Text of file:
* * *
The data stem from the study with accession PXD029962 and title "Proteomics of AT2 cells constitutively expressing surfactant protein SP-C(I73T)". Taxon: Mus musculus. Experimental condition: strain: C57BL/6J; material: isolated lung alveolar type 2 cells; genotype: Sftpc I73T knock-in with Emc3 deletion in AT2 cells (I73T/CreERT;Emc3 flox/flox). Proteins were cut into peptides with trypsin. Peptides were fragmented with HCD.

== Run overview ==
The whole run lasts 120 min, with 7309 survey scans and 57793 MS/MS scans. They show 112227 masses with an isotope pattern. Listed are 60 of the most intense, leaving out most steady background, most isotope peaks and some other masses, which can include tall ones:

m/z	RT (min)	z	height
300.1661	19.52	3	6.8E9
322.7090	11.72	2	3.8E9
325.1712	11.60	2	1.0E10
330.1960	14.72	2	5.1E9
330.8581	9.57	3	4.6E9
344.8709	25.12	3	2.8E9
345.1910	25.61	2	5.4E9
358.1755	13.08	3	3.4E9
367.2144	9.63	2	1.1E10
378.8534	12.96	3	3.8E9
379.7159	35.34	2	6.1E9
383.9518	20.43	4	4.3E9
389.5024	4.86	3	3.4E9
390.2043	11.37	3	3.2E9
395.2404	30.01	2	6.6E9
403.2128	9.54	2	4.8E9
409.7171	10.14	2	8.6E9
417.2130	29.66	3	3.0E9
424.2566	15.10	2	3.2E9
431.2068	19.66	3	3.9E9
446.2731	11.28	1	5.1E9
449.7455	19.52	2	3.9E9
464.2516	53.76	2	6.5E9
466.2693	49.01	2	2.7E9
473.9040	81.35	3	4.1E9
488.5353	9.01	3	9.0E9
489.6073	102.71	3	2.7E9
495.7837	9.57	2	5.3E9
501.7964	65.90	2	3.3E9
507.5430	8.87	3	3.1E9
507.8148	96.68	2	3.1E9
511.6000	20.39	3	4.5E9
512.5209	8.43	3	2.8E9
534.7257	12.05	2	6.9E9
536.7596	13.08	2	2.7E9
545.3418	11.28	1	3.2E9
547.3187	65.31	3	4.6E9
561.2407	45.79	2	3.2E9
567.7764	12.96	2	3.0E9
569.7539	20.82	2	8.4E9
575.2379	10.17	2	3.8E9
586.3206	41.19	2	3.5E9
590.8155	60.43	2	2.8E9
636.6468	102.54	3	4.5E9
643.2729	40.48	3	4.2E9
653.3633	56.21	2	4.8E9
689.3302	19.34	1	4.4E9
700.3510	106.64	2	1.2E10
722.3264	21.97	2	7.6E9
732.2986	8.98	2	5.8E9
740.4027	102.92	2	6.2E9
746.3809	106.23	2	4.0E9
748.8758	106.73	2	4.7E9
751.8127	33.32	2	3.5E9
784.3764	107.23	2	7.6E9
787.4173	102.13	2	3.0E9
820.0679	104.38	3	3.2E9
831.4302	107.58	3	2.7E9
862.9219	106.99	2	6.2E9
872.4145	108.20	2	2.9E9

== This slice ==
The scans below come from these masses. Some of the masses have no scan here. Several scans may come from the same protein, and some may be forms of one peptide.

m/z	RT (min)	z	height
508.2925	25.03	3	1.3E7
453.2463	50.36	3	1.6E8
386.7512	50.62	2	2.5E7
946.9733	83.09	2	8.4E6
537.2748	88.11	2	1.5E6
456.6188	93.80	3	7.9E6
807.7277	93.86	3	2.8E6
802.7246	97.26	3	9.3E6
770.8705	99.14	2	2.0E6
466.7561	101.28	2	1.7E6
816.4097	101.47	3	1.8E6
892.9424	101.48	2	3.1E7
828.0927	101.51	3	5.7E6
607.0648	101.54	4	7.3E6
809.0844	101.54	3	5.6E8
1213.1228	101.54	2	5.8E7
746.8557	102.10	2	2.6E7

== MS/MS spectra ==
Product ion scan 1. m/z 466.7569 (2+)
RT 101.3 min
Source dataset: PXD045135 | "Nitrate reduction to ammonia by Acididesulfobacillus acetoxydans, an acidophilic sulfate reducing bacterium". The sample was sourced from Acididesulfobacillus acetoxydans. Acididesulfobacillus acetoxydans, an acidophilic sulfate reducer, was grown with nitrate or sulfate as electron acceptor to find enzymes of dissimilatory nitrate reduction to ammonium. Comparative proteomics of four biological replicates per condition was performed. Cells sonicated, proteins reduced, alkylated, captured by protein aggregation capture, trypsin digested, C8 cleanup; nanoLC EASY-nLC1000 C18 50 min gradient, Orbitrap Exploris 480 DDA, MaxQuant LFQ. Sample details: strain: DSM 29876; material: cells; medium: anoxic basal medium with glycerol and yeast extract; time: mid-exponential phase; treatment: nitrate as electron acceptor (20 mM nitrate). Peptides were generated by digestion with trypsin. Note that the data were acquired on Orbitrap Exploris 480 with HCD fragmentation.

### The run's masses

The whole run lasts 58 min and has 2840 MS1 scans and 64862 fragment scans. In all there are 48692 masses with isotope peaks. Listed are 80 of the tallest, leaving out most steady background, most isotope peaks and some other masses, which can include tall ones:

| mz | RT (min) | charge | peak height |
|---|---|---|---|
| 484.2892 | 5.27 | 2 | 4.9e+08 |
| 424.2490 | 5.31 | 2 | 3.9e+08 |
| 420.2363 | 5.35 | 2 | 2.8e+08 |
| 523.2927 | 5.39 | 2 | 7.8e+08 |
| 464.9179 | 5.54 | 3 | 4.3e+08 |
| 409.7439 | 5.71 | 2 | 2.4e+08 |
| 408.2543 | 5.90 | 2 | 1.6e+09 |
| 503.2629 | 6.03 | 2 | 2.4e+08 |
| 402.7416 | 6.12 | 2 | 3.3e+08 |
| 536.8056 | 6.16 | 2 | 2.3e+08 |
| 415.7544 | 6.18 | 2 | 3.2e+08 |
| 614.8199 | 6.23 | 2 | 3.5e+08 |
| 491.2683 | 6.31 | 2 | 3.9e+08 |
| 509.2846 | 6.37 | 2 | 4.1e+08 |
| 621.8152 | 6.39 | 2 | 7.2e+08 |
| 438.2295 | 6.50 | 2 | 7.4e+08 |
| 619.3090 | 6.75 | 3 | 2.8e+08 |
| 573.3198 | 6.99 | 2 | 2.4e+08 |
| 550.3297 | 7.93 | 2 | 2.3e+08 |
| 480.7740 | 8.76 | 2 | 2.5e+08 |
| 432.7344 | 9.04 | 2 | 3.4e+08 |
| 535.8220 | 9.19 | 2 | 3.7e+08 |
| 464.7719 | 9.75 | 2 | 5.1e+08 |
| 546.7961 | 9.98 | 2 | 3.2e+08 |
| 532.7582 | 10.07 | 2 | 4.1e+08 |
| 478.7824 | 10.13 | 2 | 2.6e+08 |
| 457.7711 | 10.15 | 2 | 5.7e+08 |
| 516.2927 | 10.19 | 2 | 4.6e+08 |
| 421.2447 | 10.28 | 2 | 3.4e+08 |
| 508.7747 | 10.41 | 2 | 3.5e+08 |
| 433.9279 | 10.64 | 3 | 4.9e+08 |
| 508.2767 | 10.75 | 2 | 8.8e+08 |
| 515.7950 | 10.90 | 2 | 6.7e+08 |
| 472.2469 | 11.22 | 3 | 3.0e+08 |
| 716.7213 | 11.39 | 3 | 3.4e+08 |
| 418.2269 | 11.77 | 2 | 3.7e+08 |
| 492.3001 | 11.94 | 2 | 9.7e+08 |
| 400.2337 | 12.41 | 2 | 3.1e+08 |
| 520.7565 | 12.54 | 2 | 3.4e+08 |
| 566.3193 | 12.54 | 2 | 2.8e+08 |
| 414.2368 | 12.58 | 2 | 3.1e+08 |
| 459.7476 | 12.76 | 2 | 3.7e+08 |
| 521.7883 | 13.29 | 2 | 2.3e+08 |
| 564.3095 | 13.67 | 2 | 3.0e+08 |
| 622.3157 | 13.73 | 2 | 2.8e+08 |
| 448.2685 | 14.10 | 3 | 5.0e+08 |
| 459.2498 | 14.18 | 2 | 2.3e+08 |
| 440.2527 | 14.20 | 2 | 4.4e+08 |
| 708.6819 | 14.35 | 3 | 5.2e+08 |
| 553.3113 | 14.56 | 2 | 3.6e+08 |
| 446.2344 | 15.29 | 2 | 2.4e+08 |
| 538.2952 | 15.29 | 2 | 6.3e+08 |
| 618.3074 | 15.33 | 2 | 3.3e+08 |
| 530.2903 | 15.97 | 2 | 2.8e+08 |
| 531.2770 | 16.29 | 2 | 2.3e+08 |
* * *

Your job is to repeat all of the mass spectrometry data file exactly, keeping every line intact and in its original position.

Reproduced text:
The data stem from the study with accession PXD029962 and title "Proteomics of AT2 cells constitutively expressing surfactant protein SP-C(I73T)". Taxon: Mus musculus. Experimental condition: strain: C57BL/6J; material: isolated lung alveolar type 2 cells; genotype: Sftpc I73T knock-in with Emc3 deletion in AT2 cells (I73T/CreERT;Emc3 flox/flox). Proteins were cut into peptides with trypsin. Peptides were fragmented with HCD.

== Run overview ==
The whole run lasts 120 min, with 7309 survey scans and 57793 MS/MS scans. They show 112227 masses with an isotope pattern. Listed are 60 of the most intense, leaving out most steady background, most isotope peaks and some other masses, which can include tall ones:

m/z	RT (min)	z	height
300.1661	19.52	3	6.8E9
322.7090	11.72	2	3.8E9
325.1712	11.60	2	1.0E10
330.1960	14.72	2	5.1E9
330.8581	9.57	3	4.6E9
344.8709	25.12	3	2.8E9
345.1910	25.61	2	5.4E9
358.1755	13.08	3	3.4E9
367.2144	9.63	2	1.1E10
378.8534	12.96	3	3.8E9
379.7159	35.34	2	6.1E9
383.9518	20.43	4	4.3E9
389.5024	4.86	3	3.4E9
390.2043	11.37	3	3.2E9
395.2404	30.01	2	6.6E9
403.2128	9.54	2	4.8E9
409.7171	10.14	2	8.6E9
417.2130	29.66	3	3.0E9
424.2566	15.10	2	3.2E9
431.2068	19.66	3	3.9E9
446.2731	11.28	1	5.1E9
449.7455	19.52	2	3.9E9
464.2516	53.76	2	6.5E9
466.2693	49.01	2	2.7E9
473.9040	81.35	3	4.1E9
488.5353	9.01	3	9.0E9
489.6073	102.71	3	2.7E9
495.7837	9.57	2	5.3E9
501.7964	65.90	2	3.3E9
507.5430	8.87	3	3.1E9
507.8148	96.68	2	3.1E9
511.6000	20.39	3	4.5E9
512.5209	8.43	3	2.8E9
534.7257	12.05	2	6.9E9
536.7596	13.08	2	2.7E9
545.3418	11.28	1	3.2E9
547.3187	65.31	3	4.6E9
561.2407	45.79	2	3.2E9
567.7764	12.96	2	3.0E9
569.7539	20.82	2	8.4E9
575.2379	10.17	2	3.8E9
586.3206	41.19	2	3.5E9
590.8155	60.43	2	2.8E9
636.6468	102.54	3	4.5E9
643.2729	40.48	3	4.2E9
653.3633	56.21	2	4.8E9
689.3302	19.34	1	4.4E9
700.3510	106.64	2	1.2E10
722.3264	21.97	2	7.6E9
732.2986	8.98	2	5.8E9
740.4027	102.92	2	6.2E9
746.3809	106.23	2	4.0E9
748.8758	106.73	2	4.7E9
751.8127	33.32	2	3.5E9
784.3764	107.23	2	7.6E9
787.4173	102.13	2	3.0E9
820.0679	104.38	3	3.2E9
831.4302	107.58	3	2.7E9
862.9219	106.99	2	6.2E9
872.4145	108.20	2	2.9E9

== This slice ==
The scans below come from these masses. Some of the masses have no scan here. Several scans may come from the same protein, and some may be forms of one peptide.

m/z	RT (min)	z	height
508.2925	25.03	3	1.3E7
453.2463	50.36	3	1.6E8
386.7512	50.62	2	2.5E7
946.9733	83.09	2	8.4E6
537.2748	88.11	2	1.5E6
456.6188	93.80	3	7.9E6
807.7277	93.86	3	2.8E6
802.7246	97.26	3	9.3E6
770.8705	99.14	2	2.0E6
466.7561	101.28	2	1.7E6
816.4097	101.47	3	1.8E6
892.9424	101.48	2	3.1E7
828.0927	101.51	3	5.7E6
607.0648	101.54	4	7.3E6
809.0844	101.54	3	5.6E8
1213.1228	101.54	2	5.8E7
746.8557	102.10	2	2.6E7

== MS/MS spectra ==
Product ion scan 1. m/z 466.7569 (2+)
RT 101.3 min
Source dataset: PXD045135 | "Nitrate reduction to ammonia by Acididesulfobacillus acetoxydans, an acidophilic sulfate reducing bacterium". The sample was sourced from Acididesulfobacillus acetoxydans. Acididesulfobacillus acetoxydans, an acidophilic sulfate reducer, was grown with nitrate or sulfate as electron acceptor to find enzymes of dissimilatory nitrate reduction to ammonium. Comparative proteomics of four biological replicates per condition was performed. Cells sonicated, proteins reduced, alkylated, captured by protein aggregation capture, trypsin digested, C8 cleanup; nanoLC EASY-nLC1000 C18 50 min gradient, Orbitrap Exploris 480 DDA, MaxQuant LFQ. Sample details: strain: DSM 29876; material: cells; medium: anoxic basal medium with glycerol and yeast extract; time: mid-exponential phase; treatment: nitrate as electron acceptor (20 mM nitrate). Peptides were generated by digestion with trypsin. Note that the data were acquired on Orbitrap Exploris 480 with HCD fragmentation.

### The run's masses

The whole run lasts 58 min and has 2840 MS1 scans and 64862 fragment scans. In all there are 48692 masses with isotope peaks. Listed are 80 of the tallest, leaving out most steady background, most isotope peaks and some other masses, which can include tall ones:

| mz | RT (min) | charge | peak height |
|---|---|---|---|
| 484.2892 | 5.27 | 2 | 4.9e+08 |
| 424.2490 | 5.31 | 2 | 3.9e+08 |
| 420.2363 | 5.35 | 2 | 2.8e+08 |
| 523.2927 | 5.39 | 2 | 7.8e+08 |
| 464.9179 | 5.54 | 3 | 4.3e+08 |
| 409.7439 | 5.71 | 2 | 2.4e+08 |
| 408.2543 | 5.90 | 2 | 1.6e+09 |
| 503.2629 | 6.03 | 2 | 2.4e+08 |
| 402.7416 | 6.12 | 2 | 3.3e+08 |
| 536.8056 | 6.16 | 2 | 2.3e+08 |
| 415.7544 | 6.18 | 2 | 3.2e+08 |
| 614.8199 | 6.23 | 2 | 3.5e+08 |
| 491.2683 | 6.31 | 2 | 3.9e+08 |
| 509.2846 | 6.37 | 2 | 4.1e+08 |
| 621.8152 | 6.39 | 2 | 7.2e+08 |
| 438.2295 | 6.50 | 2 | 7.4e+08 |
| 619.3090 | 6.75 | 3 | 2.8e+08 |
| 573.3198 | 6.99 | 2 | 2.4e+08 |
| 550.3297 | 7.93 | 2 | 2.3e+08 |
| 480.7740 | 8.76 | 2 | 2.5e+08 |
| 432.7344 | 9.04 | 2 | 3.4e+08 |
| 535.8220 | 9.19 | 2 | 3.7e+08 |
| 464.7719 | 9.75 | 2 | 5.1e+08 |
| 546.7961 | 9.98 | 2 | 3.2e+08 |
| 532.7582 | 10.07 | 2 | 4.1e+08 |
| 478.7824 | 10.13 | 2 | 2.6e+08 |
| 457.7711 | 10.15 | 2 | 5.7e+08 |
| 516.2927 | 10.19 | 2 | 4.6e+08 |
| 421.2447 | 10.28 | 2 | 3.4e+08 |
| 508.7747 | 10.41 | 2 | 3.5e+08 |
| 433.9279 | 10.64 | 3 | 4.9e+08 |
| 508.2767 | 10.75 | 2 | 8.8e+08 |
| 515.7950 | 10.90 | 2 | 6.7e+08 |
| 472.2469 | 11.22 | 3 | 3.0e+08 |
| 716.7213 | 11.39 | 3 | 3.4e+08 |
| 418.2269 | 11.77 | 2 | 3.7e+08 |
| 492.3001 | 11.94 | 2 | 9.7e+08 |
| 400.2337 | 12.41 | 2 | 3.1e+08 |
| 520.7565 | 12.54 | 2 | 3.4e+08 |
| 566.3193 | 12.54 | 2 | 2.8e+08 |
| 414.2368 | 12.58 | 2 | 3.1e+08 |
| 459.7476 | 12.76 | 2 | 3.7e+08 |
| 521.7883 | 13.29 | 2 | 2.3e+08 |
| 564.3095 | 13.67 | 2 | 3.0e+08 |
| 622.3157 | 13.73 | 2 | 2.8e+08 |
| 448.2685 | 14.10 | 3 | 5.0e+08 |
| 459.2498 | 14.18 | 2 | 2.3e+08 |
| 440.2527 | 14.20 | 2 | 4.4e+08 |
| 708.6819 | 14.35 | 3 | 5.2e+08 |
| 553.3113 | 14.56 | 2 | 3.6e+08 |
| 446.2344 | 15.29 | 2 | 2.4e+08 |
| 538.2952 | 15.29 | 2 | 6.3e+08 |
| 618.3074 | 15.33 | 2 | 3.3e+08 |
| 530.2903 | 15.97 | 2 | 2.8e+08 |
| 531.2770 | 16.29 | 2 | 2.3e+08 |